UC Berkeley lifts some limits it had placed on summer attendance by students from SARS-affected areas
|Text of Chancellor's May 10 update on campus SARS policy for international summer school students|
BERKELEY – The University of California, Berkeley, will allow an estimated 80 foreign students from areas with significant SARS outbreaks to attend summer classes, a lifting of some limits it recently placed on summer enrollment, Chancellor Robert M. Berdahl said Saturday.
The campus was able to modify that policy for two reasons. First, it worked aggressively to put special housing in place should students from areas hard hit by SARS develop a cough, cold or fever. Second, by limiting the overall total number of students arriving from SARS-affected areas, it can better manage necessary precautions.
A week ago, the campus announced that it would restrict summer enrollment for all students from countries hardest hit by the deadly SARS virus.
"We are updating our policy in appropriate ways to accommodate as many students as possible from SARS-affected areas without compromising the health of any member of the Berkeley community," said Berdahl at a campus press conference.
"One of the joys of being chancellor is welcoming students from around the world to this wonderfully diverse and international place," he said. "I am delighted that we will be able to accommodate safely more international students this summer than we had originally anticipated."
The approximately 80 students from China, Hong Kong and Taiwan represent the entire group of students from SARS-stricken areas who intended to take core academic classes in UC Berkeley Summer Sessions. Most of them are from Hong Kong.
More than 500 other students from these areas who hoped to take English as a Second Language classes this summer through the campus's UC Extension program cannot be accommodated at this time, he said.
The campus initially thought it would need to restrict summer enrollment for all students from these regions, as it had limited ability to provide care and service if more than a few required isolation due to symptoms of respiratory tract infection.
Late Friday, the chancellor said he learned from campus housing and health officials that some units at UC Berkeley's Clark Kerr campus can now provide necessary space for isolation, evaluation and monitoring. The campus has a health care facility, but no hospital.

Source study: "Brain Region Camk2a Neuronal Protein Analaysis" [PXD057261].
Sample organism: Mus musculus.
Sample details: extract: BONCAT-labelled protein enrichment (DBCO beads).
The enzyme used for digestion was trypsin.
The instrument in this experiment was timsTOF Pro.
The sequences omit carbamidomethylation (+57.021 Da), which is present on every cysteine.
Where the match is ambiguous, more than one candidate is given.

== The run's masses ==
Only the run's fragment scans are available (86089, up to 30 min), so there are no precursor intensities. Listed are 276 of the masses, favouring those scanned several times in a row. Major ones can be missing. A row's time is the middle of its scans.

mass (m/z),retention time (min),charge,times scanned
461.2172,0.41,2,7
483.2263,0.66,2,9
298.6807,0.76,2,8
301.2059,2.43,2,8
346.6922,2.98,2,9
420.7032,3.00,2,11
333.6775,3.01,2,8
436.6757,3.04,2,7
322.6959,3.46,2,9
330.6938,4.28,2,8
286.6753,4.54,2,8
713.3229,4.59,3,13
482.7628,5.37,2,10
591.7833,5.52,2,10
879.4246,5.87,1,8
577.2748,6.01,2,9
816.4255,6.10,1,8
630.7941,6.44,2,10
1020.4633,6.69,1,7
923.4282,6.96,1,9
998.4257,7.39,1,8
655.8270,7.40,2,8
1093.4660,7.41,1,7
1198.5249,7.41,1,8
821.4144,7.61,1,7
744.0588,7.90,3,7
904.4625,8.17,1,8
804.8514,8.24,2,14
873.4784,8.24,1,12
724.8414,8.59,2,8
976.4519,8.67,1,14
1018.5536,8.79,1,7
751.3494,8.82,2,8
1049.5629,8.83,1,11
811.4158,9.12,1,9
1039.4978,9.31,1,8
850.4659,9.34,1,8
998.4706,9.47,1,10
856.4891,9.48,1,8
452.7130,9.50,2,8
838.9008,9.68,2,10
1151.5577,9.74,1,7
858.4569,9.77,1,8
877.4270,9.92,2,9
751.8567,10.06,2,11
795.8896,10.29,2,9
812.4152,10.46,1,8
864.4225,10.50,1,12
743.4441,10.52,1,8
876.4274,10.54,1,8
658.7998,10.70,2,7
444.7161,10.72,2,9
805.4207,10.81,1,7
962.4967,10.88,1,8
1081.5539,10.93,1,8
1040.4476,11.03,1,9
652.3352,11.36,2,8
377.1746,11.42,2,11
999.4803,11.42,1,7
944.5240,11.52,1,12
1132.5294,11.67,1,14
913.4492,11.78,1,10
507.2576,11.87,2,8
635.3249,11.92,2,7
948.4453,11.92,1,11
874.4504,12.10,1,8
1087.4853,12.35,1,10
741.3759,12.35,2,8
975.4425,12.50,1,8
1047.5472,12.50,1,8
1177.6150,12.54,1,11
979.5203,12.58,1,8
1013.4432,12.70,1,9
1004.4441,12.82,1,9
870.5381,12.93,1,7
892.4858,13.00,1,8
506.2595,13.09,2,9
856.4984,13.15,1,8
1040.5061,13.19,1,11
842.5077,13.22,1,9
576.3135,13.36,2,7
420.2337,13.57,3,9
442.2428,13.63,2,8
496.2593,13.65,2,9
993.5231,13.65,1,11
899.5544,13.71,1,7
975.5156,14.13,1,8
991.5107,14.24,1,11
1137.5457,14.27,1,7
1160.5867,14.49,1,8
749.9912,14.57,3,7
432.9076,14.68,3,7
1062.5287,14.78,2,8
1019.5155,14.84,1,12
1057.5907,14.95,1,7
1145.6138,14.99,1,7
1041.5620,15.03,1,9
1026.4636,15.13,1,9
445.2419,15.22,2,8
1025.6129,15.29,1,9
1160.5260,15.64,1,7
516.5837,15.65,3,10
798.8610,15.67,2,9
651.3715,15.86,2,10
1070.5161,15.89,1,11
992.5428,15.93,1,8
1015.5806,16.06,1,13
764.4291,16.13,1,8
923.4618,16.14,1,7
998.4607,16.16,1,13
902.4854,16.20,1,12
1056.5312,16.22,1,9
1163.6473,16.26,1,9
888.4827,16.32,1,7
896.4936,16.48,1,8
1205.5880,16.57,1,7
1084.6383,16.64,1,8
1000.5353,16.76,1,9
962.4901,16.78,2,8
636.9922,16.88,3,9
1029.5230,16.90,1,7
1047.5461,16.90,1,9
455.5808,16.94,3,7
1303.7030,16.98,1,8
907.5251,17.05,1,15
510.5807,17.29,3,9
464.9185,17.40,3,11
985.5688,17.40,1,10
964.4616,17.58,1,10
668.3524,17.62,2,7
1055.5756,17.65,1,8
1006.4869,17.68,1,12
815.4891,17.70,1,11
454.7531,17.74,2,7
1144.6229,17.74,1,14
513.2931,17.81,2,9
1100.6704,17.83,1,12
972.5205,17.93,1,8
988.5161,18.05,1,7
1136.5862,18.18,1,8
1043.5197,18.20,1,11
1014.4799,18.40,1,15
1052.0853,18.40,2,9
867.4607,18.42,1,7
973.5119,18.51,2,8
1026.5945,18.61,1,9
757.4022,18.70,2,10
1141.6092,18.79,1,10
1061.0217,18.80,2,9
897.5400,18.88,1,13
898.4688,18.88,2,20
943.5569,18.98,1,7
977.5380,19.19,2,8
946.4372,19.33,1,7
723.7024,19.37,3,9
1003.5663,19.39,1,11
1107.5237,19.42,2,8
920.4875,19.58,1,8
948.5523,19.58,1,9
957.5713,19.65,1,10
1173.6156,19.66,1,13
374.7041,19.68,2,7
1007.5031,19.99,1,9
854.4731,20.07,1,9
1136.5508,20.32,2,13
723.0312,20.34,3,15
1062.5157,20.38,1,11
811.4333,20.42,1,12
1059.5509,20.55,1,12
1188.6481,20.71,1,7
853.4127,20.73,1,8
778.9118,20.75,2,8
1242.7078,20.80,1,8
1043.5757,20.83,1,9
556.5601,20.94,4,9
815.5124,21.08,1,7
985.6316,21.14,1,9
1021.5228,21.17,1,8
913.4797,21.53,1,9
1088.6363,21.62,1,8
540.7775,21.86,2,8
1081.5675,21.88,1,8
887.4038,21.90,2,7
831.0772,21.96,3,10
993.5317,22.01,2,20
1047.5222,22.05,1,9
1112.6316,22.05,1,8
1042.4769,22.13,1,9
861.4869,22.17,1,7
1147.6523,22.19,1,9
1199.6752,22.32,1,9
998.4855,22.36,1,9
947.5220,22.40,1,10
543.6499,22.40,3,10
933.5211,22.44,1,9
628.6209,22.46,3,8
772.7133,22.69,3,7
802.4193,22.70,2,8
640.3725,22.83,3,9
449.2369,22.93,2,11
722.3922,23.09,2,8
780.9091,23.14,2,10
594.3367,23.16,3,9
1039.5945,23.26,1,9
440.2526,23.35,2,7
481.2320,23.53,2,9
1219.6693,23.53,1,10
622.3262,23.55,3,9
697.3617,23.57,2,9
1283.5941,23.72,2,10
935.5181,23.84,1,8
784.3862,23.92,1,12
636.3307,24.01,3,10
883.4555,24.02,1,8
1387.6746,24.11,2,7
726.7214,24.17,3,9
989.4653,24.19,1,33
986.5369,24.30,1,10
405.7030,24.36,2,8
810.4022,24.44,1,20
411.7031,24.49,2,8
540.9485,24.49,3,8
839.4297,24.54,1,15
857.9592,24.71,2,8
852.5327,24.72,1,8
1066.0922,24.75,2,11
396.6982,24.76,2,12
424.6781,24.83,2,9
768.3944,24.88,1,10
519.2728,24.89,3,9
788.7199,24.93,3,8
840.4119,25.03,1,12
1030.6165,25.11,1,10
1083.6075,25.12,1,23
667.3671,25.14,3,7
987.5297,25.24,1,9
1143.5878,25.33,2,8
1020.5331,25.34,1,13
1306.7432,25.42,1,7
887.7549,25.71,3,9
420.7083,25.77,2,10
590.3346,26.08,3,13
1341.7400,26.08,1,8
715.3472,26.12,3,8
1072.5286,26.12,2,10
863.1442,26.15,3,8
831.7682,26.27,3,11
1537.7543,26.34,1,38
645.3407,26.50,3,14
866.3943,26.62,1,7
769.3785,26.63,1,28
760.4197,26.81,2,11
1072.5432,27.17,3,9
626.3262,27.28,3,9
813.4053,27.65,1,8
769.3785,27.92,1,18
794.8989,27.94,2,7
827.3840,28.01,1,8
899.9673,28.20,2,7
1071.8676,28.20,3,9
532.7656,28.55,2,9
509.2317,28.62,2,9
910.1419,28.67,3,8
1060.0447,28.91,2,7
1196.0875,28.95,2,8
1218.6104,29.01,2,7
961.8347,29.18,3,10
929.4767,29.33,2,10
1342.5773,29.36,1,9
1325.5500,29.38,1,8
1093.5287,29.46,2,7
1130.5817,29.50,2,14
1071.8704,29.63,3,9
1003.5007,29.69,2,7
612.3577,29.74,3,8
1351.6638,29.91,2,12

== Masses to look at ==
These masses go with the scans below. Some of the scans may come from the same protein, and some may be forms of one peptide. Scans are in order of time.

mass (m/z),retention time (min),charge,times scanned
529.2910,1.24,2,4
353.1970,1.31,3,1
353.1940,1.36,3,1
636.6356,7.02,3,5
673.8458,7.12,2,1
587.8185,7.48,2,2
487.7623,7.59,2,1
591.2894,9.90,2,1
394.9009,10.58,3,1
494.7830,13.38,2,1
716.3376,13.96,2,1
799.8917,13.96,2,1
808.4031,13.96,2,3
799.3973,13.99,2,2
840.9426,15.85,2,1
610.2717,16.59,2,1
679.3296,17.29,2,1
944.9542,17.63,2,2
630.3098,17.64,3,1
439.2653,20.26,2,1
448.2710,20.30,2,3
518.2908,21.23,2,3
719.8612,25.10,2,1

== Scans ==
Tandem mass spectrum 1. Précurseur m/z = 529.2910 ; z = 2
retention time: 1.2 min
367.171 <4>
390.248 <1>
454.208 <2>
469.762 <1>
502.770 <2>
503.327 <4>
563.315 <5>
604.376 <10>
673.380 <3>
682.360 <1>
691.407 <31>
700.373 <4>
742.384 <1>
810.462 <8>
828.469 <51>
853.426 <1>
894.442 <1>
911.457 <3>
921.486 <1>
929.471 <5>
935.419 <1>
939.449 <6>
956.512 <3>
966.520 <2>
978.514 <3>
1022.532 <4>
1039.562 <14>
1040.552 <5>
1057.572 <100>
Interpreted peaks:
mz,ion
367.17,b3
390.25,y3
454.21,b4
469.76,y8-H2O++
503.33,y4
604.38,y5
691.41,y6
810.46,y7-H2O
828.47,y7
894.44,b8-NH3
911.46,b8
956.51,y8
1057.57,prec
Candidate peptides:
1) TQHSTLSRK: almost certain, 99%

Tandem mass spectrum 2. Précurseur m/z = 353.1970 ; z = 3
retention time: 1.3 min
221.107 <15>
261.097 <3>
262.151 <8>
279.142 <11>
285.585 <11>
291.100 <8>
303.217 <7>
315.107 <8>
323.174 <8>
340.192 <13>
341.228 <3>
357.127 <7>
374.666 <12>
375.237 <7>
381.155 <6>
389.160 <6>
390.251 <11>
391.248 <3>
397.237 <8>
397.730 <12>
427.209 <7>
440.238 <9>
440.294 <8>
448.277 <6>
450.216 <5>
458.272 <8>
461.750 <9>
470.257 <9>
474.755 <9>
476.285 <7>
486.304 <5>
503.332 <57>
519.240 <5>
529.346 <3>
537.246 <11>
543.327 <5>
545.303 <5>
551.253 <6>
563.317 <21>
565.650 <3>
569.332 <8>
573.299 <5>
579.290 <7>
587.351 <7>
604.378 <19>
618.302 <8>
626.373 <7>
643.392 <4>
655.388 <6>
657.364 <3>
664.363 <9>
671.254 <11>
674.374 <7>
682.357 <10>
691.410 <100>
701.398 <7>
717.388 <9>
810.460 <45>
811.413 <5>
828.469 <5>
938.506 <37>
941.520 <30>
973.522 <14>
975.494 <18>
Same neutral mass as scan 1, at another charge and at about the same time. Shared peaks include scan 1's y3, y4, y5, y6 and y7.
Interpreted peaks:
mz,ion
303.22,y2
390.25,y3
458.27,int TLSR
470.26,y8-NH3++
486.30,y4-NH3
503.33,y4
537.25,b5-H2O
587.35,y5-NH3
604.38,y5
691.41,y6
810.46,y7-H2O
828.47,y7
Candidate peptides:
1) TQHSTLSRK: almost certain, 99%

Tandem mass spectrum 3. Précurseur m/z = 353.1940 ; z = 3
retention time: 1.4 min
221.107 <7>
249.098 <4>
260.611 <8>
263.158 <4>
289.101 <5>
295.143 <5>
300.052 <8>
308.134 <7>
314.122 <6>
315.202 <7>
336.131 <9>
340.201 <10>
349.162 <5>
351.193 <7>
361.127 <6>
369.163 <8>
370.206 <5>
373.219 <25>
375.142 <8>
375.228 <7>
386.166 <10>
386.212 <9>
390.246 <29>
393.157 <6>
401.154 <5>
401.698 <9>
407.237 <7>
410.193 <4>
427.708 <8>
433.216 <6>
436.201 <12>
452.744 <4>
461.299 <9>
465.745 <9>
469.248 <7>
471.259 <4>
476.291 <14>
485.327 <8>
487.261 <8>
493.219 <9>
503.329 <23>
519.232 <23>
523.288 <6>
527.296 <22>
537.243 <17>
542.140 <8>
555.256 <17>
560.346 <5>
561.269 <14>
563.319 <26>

"We had a very large number (of students), larger than we could accommodate with an isolation facility and health officials who could care for them," said Berdahl.
The campus worked diligently to find a solution, said Berdahl, in part because "we are also very concerned that our decision to limit enrollment in our summer programs has created the impression here and abroad that UC Berkeley was actually banning students from studying here or not welcoming Asian students at all. Nothing could be further from the truth."
Classes for 30 of the some 80 students begin May 27. Other students will arrive for summer classes later in the term.
"Everything we're doing is in accordance with CDC guidelines," said Berdahl, who also is being advised by a SARS task force that includes public health experts from campus and the city of Berkeley. He added that he had spoken twice recently with Dr. Julie Gerberding, CDC director, and that she agreed UC Berkeley's problem was a "volume" problem. "Eighty is more manageable than 600," Berdahl said.
Berdahl stressed that Saturday's announcement is not a reversal of the earlier policy, but a modification.
"Our policies, as we have said from the outset, are flexible and will continue to be, because we receive new information about this epidemic every day," he said.
The chancellor noted that further updates to the summer enrollment policy may occur. UC Extension summer classes don't begin until July, he said, giving the campus more time to assess whether it can accommodate more students from SARS-affected areas.